For years, Toc’s have dictated the kinds of services offered to customers, such as booking methods and pricing strategies. Less time and money has been invested in getting to know customers. Now, thanks to new technology and deregulation, travellers have greater power. And in this changing landscape, operators may find it difficult to adapt their businesses and stay on track if they fail to understand the needs and expectations of their customers.

A Western European rail survey from Accenture shows that travellers have high expectations of technological change for travel1. Many are expecting to be using their mobile as an electronic ticket as early as this year and they anticipate that public transport companies will step up communications via social media.

The survey, of passengers in the UK, Belgium, France, Germany, Italy, Spain, Switzerland and the Netherlands, demonstrates many customer expectations – something that operators need to understand if they are to capitalise on current opportunities and challenges.

It revealed five key findings that should be considered by those seeking to grow their share of the deregulated and increasingly competitive rail market:

1: Travellers want a one-stop booking platform on their PC’s – and will likely expect the same on their mobile devices

Online has become the norm, with 71 per cent of respondents saying they frequently use the internet on their computers to purchase tickets. In fact, passengers are more satisfied with online booking than with any alternative method.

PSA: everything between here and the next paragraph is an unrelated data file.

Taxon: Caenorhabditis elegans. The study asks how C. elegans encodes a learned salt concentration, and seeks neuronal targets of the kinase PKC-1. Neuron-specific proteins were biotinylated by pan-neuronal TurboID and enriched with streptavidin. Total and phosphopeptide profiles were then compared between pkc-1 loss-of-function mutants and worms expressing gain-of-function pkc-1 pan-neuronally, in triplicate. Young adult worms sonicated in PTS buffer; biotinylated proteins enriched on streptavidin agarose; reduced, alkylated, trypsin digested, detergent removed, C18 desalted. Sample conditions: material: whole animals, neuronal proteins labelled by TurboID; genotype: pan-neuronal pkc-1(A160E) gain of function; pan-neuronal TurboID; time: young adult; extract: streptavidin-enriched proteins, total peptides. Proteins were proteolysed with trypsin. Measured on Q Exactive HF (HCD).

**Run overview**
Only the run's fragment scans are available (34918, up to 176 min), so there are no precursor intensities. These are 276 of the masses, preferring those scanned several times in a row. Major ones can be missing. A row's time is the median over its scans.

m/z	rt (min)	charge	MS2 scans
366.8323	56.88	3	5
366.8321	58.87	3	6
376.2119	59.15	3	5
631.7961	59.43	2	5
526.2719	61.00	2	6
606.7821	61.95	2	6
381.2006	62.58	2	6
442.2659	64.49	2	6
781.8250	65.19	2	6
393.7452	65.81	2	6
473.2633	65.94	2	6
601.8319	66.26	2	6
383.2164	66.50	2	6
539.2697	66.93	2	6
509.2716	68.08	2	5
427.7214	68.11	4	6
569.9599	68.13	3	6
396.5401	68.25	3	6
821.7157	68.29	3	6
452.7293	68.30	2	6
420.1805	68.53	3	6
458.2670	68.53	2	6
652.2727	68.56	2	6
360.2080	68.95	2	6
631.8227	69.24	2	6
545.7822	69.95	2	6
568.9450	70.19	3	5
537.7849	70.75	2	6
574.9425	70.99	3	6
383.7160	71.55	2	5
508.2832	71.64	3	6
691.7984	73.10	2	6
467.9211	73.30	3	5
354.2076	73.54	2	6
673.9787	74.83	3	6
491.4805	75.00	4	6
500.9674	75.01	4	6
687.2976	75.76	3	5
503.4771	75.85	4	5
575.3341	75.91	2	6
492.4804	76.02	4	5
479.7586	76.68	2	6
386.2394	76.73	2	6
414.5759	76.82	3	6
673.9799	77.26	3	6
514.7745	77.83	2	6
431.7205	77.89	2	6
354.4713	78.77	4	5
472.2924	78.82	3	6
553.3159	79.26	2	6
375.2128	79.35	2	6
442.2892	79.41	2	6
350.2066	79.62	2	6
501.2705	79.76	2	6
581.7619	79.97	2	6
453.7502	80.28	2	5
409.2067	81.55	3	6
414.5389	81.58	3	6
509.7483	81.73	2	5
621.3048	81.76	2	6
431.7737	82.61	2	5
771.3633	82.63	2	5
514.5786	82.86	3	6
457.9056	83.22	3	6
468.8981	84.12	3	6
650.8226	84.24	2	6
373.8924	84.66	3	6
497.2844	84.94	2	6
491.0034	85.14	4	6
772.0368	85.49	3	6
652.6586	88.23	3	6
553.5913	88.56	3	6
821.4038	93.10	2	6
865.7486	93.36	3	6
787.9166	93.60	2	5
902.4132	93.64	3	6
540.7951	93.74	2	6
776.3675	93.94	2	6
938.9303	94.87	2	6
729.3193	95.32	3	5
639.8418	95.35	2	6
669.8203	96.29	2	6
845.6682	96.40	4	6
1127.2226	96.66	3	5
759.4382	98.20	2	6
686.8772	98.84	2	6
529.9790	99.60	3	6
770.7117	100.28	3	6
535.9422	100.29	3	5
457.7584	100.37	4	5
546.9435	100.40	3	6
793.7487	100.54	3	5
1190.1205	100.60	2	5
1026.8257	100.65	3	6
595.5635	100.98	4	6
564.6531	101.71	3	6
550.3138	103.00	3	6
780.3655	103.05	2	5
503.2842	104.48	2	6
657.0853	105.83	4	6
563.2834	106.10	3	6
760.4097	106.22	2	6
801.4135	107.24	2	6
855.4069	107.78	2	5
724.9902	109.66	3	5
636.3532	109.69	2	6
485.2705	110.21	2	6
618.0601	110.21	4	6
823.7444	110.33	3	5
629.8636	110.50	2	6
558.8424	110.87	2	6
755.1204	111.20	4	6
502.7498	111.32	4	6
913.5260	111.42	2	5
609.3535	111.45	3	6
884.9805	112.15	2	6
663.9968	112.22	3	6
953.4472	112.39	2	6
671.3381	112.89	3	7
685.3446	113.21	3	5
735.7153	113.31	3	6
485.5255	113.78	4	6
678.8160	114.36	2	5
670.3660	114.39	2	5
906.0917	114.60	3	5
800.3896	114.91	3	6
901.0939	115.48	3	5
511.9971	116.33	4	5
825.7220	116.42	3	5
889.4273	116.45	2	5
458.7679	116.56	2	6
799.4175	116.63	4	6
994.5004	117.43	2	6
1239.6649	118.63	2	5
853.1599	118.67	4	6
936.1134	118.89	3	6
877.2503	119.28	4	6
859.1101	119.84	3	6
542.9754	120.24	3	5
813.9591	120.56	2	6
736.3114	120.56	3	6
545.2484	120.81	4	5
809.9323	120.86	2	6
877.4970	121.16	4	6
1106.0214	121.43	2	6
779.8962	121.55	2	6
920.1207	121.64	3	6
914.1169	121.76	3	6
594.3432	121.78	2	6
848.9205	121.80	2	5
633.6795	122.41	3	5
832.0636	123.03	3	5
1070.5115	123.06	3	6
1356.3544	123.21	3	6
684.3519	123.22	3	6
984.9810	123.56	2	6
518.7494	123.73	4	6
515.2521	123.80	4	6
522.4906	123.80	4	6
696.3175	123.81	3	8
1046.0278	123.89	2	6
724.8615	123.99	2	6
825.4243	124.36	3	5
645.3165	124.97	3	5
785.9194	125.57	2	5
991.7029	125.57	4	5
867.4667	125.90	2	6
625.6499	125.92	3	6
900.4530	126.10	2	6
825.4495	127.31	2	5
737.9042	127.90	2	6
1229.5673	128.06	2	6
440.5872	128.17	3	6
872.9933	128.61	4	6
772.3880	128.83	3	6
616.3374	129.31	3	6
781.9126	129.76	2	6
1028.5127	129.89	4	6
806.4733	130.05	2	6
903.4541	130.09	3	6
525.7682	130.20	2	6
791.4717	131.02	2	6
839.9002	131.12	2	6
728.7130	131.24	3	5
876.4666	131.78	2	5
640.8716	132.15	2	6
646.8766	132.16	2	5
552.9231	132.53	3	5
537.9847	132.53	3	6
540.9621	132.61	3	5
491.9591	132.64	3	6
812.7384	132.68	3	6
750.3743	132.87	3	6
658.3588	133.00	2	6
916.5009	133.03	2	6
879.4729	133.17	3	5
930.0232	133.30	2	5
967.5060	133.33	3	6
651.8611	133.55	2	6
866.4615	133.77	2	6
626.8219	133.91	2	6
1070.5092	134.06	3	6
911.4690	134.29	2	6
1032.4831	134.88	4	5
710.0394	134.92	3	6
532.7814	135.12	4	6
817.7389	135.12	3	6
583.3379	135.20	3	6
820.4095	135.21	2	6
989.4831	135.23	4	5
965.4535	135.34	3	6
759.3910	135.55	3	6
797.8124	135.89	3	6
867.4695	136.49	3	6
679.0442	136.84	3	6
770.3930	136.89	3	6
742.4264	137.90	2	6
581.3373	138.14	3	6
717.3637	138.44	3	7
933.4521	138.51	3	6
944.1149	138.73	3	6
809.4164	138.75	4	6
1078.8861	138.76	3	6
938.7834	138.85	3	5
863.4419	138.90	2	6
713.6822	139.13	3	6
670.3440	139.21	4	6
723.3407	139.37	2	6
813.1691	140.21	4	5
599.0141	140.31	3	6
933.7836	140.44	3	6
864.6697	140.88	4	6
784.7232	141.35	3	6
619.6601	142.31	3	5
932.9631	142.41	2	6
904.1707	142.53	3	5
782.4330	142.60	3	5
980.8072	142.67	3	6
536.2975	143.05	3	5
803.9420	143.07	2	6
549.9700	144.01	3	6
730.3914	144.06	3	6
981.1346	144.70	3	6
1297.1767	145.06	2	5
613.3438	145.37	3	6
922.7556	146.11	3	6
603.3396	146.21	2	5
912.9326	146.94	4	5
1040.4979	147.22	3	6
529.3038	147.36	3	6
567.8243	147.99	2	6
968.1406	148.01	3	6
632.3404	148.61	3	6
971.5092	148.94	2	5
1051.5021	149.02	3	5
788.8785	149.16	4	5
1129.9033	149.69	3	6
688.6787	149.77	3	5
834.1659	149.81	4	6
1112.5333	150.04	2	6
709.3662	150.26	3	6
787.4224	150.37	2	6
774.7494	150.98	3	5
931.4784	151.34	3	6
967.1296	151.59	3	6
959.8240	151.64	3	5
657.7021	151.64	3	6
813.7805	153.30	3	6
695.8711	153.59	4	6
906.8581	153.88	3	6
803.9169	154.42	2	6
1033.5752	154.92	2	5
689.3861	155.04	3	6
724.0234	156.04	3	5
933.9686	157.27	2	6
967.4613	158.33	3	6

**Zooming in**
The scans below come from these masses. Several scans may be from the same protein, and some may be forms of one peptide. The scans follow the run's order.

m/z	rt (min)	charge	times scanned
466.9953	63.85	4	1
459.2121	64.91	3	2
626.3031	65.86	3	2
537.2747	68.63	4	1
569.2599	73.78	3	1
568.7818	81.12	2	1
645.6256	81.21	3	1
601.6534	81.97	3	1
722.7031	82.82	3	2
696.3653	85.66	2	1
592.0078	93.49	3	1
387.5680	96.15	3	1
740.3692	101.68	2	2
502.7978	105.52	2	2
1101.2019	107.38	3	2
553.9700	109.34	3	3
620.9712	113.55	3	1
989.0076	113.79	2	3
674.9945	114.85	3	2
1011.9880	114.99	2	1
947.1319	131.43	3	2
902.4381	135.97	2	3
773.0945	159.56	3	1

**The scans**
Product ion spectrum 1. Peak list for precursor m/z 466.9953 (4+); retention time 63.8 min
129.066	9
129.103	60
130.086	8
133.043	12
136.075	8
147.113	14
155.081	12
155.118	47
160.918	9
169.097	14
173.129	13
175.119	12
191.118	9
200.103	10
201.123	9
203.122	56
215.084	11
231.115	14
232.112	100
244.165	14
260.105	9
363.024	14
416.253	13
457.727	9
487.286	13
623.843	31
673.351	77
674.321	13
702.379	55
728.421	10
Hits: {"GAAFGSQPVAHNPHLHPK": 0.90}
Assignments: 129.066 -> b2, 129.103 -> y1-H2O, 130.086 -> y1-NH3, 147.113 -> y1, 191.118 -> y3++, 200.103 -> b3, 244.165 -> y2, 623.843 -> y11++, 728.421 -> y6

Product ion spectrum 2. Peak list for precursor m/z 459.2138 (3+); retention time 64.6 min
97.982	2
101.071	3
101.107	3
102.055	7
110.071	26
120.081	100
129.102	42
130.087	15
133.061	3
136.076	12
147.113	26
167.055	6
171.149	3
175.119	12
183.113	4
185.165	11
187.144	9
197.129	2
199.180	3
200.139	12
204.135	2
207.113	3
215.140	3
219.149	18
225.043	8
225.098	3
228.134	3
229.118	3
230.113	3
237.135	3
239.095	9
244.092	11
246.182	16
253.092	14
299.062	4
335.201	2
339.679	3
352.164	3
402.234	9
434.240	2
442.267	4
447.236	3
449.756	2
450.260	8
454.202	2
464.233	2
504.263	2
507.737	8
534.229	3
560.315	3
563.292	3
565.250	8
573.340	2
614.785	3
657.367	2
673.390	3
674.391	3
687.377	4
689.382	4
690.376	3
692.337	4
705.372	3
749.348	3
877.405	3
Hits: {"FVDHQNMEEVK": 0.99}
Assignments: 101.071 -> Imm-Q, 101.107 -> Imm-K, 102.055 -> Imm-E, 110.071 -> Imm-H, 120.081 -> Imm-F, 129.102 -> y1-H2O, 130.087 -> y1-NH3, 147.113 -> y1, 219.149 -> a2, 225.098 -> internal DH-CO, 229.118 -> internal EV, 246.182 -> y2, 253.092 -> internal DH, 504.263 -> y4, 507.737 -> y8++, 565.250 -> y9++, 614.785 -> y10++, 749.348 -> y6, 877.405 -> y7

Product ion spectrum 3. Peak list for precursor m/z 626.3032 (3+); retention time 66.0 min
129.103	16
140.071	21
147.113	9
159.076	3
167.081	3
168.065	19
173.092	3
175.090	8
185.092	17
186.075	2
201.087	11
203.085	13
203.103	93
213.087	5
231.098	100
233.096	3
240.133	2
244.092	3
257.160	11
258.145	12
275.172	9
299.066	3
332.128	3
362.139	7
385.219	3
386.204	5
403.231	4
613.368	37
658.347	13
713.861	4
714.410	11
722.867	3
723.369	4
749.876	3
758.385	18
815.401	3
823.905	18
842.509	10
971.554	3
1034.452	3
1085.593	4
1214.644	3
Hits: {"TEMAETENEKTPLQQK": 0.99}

In addition, 17 percent of those surveyed, particularly younger passengers, said they frequently book tickets using their mobile devices. If other technologies are any indication, the early adopters will set the trend for mobile booking, making it a channel for companies to prepare for. The survey indicated that in two years’ time, mobile devices are likely to be an increasingly important booking option.

When it comes to mobile ticketing, rail operators trail other consumer-facing industries such as entertainment and airlines. So the gap between the number of respondents currently using mobile devices to book tickets and those who would like to do so in the future may have more to do with rail companies’ ability to offer relevant mobile services than a reluctance in passengers to use them.

2: Pricing transparency and ticket refunds pose the biggest challenges for passengers

Consumers want consistent and clear pricing offers

Traditional yield management pricing strategies can confuse and deter passengers. For more than half of the survey, for respondents who said they experienced booking difficulties, finding the cheapest option poses the biggest hurdle. Respondents had few opportunities to conduct comparative pricing within a rail company (e.g. peak vs. off-peak travel).

While the ability to offer sophisticated pricing options remains important to rail companies’ strategies, lack of visibility into the best prices can lead passengers to switch operators or transport modes in favour of clearer pricing and perceived best value. Operators that can clearly communicate a price position – in the same way that retailers often guarantee the lowest price – will differentiate themselves.

Consumers would welcome price alerts